Beach Bound

La PlayaMy friend Jose asked for recommendations about beaches to visit and places to stay along the North Carolina coast, and I responded with the following email, which he said amounted to a blog post, so here it is — verbatim:  

About the beach……. I know people who have beach homes/condos in Emerald Isle and Carolina Beach. I sent them messages to see if they’d be willing to sublet for a week or so, but it’s not something that they usually do, so that will be a long shot. That said, Emerald Isle is the beach I know best. I like it because there’s the beach, of course, which is lovely, but it’s also on the Crystal Coast, which is book-ended by two charming towns — Beaufort and Swansboro. When I haven’t crashed at my friend’s place, I’ve stayed at the Waterway Inn in Swansboro, which is small, relatively inexpensive, and the owners are great fun, although it is a motel, and it’s on an inlet, not on the beach. You might want to check the BlueWater Realty website or Sun Surf Realty. Friends have also stayed herehatteras bird printsIt’s a great rental home right on the water, and pets are allowed, but it’s not that cheap. Another part of the coast that I like is a series of islands south of Wilmington. My favorites are Oak Island, which is at the north end and has a Key West vibe, and Sunset Beach (also an island), which is at the southern end and has a wonderful bird preserve. A lot of very good restaurants/eateries are tucked away along the inter coastal roadways between Oak Island and Sunset Beach. The place I stayed wasn’t all that great, so I’m not really sure what to recommend in that regard. But I do know someone who has a beach house on Sunset Beach. I’ll see if he has any ideas and let you know what I hear. I hope this helps. Un gran abrazo!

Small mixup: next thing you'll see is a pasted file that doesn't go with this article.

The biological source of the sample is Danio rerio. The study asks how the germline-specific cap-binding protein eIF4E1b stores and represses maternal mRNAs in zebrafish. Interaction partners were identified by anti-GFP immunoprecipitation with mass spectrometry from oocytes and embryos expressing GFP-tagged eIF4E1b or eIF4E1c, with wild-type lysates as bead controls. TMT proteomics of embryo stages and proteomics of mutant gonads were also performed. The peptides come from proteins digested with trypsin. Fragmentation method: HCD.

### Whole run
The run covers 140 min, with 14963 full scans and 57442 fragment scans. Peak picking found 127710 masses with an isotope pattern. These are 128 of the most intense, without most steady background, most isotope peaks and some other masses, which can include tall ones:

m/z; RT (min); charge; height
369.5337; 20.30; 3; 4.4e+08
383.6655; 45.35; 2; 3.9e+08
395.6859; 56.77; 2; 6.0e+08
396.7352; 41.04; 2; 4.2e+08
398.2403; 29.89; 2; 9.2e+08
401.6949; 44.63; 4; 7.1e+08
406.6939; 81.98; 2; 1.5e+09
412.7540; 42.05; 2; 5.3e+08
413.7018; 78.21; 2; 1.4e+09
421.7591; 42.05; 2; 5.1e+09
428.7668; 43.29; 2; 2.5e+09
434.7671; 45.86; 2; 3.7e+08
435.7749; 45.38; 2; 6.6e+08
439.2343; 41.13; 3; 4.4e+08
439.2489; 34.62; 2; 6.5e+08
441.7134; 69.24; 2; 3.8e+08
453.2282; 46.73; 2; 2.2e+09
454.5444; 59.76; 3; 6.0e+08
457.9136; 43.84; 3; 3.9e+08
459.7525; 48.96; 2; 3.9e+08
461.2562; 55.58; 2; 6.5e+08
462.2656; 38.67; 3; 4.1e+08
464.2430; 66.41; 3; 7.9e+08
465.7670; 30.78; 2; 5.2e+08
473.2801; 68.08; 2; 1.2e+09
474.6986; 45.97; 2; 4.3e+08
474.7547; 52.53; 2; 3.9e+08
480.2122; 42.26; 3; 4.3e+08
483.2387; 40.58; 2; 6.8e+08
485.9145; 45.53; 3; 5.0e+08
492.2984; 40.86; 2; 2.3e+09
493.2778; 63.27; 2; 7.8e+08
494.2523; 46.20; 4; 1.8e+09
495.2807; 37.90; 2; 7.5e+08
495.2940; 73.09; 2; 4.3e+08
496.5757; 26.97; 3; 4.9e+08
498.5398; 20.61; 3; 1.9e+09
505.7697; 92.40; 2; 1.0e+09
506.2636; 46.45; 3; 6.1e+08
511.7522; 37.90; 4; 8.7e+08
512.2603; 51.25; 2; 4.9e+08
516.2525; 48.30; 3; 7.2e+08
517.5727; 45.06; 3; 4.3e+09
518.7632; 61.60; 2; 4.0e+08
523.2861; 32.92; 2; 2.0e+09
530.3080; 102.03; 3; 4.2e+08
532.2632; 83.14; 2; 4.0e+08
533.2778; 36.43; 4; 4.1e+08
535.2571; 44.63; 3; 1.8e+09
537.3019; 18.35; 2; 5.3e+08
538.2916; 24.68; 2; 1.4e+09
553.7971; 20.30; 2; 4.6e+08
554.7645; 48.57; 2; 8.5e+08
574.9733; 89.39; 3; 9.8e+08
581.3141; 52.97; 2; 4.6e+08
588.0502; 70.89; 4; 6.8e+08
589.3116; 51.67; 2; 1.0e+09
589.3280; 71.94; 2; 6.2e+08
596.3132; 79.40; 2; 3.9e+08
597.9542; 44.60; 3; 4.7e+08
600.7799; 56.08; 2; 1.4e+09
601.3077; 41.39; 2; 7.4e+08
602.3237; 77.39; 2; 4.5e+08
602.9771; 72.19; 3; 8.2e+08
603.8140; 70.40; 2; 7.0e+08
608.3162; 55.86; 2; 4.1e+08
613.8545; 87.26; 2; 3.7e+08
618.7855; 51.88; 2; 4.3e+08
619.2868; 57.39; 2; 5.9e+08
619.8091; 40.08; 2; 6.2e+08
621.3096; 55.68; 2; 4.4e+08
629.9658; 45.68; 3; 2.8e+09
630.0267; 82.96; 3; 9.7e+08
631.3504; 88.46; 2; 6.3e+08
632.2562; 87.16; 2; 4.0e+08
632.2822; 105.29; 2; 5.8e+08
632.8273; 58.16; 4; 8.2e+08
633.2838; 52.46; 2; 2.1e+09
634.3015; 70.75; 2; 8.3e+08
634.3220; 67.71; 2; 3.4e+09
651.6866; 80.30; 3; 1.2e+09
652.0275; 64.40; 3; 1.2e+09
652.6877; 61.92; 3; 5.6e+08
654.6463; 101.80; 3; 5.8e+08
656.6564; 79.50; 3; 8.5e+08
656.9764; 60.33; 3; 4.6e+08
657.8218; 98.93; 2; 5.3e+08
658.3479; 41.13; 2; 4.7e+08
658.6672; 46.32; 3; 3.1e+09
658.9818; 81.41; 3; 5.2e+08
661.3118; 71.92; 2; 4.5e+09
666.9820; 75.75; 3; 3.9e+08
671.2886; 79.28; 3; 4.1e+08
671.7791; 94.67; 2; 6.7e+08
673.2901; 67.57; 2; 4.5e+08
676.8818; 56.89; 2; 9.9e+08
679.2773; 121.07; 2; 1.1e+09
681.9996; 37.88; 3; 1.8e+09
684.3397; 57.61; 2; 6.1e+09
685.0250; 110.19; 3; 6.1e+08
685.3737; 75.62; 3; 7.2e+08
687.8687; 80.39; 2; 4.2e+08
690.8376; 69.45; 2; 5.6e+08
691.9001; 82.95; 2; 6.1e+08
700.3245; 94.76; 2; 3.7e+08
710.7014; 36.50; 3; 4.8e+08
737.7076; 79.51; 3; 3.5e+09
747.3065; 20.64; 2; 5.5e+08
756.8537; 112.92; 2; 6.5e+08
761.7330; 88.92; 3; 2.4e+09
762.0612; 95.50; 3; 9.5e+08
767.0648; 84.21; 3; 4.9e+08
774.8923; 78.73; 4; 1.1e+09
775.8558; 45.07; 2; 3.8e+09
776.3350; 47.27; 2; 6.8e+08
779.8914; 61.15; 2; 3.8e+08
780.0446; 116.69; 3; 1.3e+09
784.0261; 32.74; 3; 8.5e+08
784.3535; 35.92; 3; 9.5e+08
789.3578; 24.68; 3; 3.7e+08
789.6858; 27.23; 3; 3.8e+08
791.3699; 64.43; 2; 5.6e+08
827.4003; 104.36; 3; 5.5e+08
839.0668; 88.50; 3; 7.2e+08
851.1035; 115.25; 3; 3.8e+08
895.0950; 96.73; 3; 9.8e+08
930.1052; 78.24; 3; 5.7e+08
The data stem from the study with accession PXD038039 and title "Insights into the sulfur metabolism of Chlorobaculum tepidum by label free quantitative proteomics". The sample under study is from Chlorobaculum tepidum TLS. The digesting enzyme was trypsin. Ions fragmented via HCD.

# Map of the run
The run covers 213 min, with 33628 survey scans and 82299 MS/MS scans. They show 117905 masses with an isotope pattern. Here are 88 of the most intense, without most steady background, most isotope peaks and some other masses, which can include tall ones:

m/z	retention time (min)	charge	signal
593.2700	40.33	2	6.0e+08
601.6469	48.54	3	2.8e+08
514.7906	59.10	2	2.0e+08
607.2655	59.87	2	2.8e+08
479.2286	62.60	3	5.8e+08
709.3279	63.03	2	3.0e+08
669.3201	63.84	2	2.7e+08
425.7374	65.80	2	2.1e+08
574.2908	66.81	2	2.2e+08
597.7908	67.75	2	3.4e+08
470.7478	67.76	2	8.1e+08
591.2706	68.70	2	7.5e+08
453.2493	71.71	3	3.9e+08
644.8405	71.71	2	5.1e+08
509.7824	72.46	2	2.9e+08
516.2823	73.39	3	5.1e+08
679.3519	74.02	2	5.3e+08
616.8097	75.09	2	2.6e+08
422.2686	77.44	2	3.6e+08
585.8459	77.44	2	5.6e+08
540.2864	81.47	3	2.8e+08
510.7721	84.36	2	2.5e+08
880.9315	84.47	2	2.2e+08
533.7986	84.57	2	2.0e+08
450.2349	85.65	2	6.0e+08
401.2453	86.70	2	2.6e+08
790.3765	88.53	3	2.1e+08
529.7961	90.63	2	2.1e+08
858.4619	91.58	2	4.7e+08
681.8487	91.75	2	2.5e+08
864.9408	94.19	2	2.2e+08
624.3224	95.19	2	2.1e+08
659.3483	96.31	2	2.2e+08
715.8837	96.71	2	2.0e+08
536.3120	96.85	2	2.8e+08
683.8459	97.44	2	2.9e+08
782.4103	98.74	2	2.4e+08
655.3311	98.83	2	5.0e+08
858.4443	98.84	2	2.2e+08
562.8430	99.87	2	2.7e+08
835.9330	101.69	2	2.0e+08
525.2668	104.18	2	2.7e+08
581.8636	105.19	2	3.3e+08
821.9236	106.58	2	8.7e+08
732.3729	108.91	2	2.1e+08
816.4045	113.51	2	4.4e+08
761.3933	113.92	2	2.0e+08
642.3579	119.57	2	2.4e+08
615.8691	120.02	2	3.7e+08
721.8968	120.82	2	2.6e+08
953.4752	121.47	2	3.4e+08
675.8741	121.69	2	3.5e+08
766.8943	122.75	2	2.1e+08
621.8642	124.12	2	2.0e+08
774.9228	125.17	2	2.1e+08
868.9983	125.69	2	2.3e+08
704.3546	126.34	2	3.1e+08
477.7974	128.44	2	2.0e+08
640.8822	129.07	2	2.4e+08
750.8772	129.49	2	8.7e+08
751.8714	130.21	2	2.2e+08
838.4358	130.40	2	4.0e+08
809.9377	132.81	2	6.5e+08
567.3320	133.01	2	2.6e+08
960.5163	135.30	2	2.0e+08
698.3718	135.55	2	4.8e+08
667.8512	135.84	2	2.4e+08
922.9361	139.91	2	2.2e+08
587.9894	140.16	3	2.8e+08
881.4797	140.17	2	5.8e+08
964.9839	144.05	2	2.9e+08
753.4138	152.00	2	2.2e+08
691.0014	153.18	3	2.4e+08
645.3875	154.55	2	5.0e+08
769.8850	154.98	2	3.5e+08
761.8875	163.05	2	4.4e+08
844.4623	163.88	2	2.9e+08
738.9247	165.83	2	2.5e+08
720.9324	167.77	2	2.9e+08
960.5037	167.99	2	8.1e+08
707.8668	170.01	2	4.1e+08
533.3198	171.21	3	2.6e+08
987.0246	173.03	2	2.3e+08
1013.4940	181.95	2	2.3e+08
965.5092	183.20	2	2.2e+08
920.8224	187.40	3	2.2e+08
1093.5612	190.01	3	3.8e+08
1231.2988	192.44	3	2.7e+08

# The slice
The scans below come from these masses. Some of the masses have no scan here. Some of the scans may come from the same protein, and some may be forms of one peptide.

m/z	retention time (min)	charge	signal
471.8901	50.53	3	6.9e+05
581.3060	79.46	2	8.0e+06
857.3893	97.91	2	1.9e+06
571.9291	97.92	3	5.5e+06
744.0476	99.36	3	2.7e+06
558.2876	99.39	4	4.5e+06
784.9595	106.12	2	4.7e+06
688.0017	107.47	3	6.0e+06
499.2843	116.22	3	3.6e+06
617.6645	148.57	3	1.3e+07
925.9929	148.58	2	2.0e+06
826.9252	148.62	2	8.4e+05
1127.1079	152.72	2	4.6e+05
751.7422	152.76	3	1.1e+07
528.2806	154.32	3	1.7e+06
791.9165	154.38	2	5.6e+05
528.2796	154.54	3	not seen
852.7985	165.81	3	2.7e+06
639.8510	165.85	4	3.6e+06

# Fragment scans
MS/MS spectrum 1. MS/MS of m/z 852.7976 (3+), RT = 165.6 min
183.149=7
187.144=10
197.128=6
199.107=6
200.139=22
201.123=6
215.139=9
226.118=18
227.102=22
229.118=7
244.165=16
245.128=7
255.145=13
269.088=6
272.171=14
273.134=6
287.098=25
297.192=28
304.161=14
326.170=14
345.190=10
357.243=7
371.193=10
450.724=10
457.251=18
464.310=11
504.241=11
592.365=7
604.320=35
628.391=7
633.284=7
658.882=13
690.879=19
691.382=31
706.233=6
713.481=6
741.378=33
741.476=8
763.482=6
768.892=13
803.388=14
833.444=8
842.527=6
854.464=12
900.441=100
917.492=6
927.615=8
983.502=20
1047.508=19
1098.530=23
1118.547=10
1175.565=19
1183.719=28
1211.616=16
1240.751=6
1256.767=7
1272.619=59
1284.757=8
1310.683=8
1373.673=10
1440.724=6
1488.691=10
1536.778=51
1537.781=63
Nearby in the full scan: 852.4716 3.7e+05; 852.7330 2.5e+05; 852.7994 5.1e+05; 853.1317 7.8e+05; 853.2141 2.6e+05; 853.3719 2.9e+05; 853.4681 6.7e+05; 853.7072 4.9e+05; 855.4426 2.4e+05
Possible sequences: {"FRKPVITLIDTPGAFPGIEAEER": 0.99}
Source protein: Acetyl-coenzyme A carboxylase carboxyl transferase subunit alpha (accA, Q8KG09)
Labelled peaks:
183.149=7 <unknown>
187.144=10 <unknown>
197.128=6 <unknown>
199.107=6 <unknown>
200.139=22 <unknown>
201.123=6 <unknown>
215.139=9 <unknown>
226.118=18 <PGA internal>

Preserving Jones Island

“They look really ugly, but they’re such an interesting organsim.” — Bree Kerwin

As you approach Jones Island, located in the mouth of the White Oak River along North Carolina’s Crystal Coast, it’s easy to imagine you’re in the South Pacific, speeding toward a grand adventure much like the ones that unfolded for six seasons on “LOST,” but Jones Island is under threat from predators much more menacing than smoke monsters or a settlement of mysterious “Others.” Jones Island is losing ground to erosion caused by the ripple effects of human development, recreational boating and the rising tides of climate change, and to protect the island, the N.C. Coastal Federation and Hammock Beach State Park have an educational program in place aimed at replenishing two key island defenses – marsh grasses and oyster beds. Read more about these efforts in this piece published by NCCF: Getting “LOST”